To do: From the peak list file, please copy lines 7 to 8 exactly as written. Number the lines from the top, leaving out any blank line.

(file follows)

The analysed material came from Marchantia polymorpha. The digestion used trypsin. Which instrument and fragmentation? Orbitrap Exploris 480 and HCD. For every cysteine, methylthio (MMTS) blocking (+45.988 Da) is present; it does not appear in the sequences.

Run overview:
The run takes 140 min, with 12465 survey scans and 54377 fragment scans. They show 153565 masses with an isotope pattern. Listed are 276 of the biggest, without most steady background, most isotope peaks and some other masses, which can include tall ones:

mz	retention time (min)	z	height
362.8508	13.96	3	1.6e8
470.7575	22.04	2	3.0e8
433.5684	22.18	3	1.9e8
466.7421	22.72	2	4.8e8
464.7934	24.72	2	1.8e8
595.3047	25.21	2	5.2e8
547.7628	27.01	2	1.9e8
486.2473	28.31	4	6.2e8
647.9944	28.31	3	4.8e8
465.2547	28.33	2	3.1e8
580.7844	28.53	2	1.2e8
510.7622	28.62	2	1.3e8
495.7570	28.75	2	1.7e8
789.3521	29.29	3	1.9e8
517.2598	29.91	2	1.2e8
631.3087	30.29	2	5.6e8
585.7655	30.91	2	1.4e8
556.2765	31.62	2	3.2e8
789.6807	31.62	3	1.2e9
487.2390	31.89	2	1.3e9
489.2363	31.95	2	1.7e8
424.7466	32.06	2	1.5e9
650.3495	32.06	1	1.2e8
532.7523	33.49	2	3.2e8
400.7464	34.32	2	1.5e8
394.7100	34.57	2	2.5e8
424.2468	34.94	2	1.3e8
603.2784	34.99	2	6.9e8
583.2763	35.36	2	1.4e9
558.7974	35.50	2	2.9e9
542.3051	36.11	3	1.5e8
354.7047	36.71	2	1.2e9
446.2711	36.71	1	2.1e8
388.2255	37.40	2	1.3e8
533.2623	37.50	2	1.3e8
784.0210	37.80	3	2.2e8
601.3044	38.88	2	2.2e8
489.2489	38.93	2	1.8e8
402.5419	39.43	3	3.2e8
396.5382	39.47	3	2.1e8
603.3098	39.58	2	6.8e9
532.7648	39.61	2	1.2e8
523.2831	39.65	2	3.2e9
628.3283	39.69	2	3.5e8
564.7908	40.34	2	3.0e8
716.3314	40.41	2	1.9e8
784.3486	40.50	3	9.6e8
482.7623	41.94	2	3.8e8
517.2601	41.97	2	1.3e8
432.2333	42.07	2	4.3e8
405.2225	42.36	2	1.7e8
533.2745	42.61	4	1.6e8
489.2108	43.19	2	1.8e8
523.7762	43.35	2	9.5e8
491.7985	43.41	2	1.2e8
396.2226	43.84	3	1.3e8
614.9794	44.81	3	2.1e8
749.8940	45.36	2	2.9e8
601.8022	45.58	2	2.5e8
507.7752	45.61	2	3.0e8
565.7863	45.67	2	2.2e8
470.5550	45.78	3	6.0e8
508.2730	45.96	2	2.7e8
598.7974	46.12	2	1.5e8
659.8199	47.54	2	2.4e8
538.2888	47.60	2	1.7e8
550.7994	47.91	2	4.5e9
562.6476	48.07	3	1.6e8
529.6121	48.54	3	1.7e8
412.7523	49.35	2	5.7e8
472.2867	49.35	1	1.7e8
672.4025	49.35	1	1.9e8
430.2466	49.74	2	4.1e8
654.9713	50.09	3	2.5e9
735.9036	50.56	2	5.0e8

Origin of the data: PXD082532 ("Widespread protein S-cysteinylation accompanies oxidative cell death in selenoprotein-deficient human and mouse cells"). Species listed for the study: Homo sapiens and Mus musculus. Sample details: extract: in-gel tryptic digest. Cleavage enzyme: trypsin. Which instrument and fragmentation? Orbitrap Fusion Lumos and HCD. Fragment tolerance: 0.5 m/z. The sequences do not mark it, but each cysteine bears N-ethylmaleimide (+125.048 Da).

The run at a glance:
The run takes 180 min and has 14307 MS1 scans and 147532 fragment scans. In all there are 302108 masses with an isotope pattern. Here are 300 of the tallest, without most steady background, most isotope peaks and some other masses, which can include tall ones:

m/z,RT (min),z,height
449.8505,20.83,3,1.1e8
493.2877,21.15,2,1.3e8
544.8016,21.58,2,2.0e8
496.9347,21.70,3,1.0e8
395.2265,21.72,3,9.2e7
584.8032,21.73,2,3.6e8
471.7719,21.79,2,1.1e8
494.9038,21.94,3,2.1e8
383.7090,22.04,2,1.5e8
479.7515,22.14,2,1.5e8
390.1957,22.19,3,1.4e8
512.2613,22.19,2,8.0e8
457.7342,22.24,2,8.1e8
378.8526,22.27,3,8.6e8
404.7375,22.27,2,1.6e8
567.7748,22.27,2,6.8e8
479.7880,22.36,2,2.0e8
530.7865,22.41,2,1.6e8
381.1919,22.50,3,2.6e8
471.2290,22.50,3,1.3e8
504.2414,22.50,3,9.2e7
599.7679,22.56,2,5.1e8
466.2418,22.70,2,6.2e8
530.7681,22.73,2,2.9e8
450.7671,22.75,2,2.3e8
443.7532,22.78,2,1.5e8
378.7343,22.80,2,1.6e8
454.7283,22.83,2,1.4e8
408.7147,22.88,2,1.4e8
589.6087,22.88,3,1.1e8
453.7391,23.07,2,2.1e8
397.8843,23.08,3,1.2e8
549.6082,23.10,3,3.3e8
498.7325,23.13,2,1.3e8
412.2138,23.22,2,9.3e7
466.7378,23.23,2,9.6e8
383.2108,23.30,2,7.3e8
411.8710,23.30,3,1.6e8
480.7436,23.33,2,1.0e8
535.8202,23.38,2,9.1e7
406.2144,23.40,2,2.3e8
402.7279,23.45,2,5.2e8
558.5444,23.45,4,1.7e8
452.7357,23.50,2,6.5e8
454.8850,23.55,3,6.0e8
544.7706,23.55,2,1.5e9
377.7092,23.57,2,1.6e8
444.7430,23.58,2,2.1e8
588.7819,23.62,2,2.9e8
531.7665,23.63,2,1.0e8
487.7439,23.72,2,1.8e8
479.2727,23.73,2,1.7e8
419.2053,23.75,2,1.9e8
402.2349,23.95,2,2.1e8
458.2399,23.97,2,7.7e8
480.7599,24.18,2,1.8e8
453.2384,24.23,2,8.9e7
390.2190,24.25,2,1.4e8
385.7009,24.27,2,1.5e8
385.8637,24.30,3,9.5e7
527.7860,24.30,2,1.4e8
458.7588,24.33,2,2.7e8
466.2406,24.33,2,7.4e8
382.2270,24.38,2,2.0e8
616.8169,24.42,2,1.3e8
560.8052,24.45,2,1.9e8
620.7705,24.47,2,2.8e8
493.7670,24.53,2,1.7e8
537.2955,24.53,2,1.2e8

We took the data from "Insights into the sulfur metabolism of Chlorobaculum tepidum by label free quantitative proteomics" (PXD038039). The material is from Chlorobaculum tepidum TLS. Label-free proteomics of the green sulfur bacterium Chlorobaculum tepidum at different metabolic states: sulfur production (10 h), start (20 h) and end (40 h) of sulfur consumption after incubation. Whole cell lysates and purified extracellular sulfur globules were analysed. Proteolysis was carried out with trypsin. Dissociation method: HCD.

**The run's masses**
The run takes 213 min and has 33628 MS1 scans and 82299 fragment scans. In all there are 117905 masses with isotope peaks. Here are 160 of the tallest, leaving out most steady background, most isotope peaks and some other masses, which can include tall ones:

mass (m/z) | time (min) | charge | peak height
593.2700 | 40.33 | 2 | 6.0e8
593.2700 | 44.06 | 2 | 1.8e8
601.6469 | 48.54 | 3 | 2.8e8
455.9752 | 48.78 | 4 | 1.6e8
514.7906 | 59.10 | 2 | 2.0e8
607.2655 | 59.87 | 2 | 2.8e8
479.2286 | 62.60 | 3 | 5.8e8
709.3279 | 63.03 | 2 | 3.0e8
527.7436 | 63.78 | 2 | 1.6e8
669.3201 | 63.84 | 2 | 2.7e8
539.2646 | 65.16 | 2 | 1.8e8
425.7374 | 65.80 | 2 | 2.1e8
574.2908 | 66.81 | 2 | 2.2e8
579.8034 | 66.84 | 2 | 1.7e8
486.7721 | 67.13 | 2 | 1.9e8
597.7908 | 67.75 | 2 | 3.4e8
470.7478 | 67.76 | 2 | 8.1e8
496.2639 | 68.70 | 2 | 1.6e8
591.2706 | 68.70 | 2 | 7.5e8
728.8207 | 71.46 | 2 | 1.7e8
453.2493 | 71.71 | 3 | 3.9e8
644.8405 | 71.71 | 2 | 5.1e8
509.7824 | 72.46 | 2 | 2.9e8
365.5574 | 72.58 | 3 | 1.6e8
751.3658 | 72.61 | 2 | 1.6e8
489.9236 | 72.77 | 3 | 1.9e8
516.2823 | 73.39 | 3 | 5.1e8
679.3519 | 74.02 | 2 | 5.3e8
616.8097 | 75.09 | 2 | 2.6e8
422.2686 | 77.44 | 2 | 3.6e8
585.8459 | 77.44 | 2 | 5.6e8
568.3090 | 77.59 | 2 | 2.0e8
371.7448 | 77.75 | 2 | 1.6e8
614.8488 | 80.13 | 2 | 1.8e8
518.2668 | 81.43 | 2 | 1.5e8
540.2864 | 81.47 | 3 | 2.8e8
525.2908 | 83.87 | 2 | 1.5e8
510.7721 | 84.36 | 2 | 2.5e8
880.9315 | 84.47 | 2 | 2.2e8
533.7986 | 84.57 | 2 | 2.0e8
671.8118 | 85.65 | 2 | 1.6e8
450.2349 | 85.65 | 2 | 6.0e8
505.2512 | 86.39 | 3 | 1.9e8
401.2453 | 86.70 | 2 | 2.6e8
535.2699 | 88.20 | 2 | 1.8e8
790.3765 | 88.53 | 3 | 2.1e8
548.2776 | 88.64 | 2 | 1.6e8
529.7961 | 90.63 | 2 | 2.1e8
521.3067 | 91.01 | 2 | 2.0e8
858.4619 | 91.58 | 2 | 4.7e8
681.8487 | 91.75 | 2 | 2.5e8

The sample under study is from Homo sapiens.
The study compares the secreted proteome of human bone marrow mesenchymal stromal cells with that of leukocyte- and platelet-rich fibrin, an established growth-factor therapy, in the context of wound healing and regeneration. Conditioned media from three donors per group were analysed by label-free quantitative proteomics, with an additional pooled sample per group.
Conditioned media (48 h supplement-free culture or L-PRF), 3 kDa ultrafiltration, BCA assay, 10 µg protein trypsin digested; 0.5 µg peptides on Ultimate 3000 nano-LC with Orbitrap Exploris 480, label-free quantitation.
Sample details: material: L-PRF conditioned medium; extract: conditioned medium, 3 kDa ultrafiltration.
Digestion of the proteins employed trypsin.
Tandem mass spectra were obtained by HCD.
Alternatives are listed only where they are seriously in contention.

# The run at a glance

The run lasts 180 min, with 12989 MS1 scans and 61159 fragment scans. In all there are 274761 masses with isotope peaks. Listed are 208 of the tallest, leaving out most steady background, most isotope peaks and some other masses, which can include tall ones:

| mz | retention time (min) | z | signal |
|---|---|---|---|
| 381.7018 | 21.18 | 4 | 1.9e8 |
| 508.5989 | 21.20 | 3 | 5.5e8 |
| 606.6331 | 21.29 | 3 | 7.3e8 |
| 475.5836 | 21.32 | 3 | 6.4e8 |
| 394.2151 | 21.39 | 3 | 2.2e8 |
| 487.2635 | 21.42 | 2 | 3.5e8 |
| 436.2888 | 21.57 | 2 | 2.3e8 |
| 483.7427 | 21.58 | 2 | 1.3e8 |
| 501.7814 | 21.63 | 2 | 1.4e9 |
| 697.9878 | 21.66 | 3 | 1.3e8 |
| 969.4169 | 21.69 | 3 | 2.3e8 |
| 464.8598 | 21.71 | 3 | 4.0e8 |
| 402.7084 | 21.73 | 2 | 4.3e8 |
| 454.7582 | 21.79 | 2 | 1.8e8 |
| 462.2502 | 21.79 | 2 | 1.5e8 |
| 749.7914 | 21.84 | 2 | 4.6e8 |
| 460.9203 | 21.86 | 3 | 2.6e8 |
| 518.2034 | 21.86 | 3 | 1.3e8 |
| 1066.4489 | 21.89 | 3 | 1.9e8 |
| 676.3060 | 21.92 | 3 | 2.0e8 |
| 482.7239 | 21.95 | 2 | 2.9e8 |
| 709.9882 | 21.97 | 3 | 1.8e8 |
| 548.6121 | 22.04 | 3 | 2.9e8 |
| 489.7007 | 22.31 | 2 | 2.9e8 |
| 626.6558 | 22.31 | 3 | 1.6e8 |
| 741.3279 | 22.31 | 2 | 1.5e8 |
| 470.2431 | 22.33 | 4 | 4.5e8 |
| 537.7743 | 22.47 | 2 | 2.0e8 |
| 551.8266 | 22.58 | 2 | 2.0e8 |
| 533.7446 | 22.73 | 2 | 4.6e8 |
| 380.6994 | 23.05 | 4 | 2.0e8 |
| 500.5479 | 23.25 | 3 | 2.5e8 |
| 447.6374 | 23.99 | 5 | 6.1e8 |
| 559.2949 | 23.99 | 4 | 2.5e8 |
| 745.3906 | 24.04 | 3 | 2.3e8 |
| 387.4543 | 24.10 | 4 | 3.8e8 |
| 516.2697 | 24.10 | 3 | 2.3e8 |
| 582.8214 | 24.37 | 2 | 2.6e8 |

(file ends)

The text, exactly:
433.5684	22.18	3	1.9e8
466.7421	22.72	2	4.8e8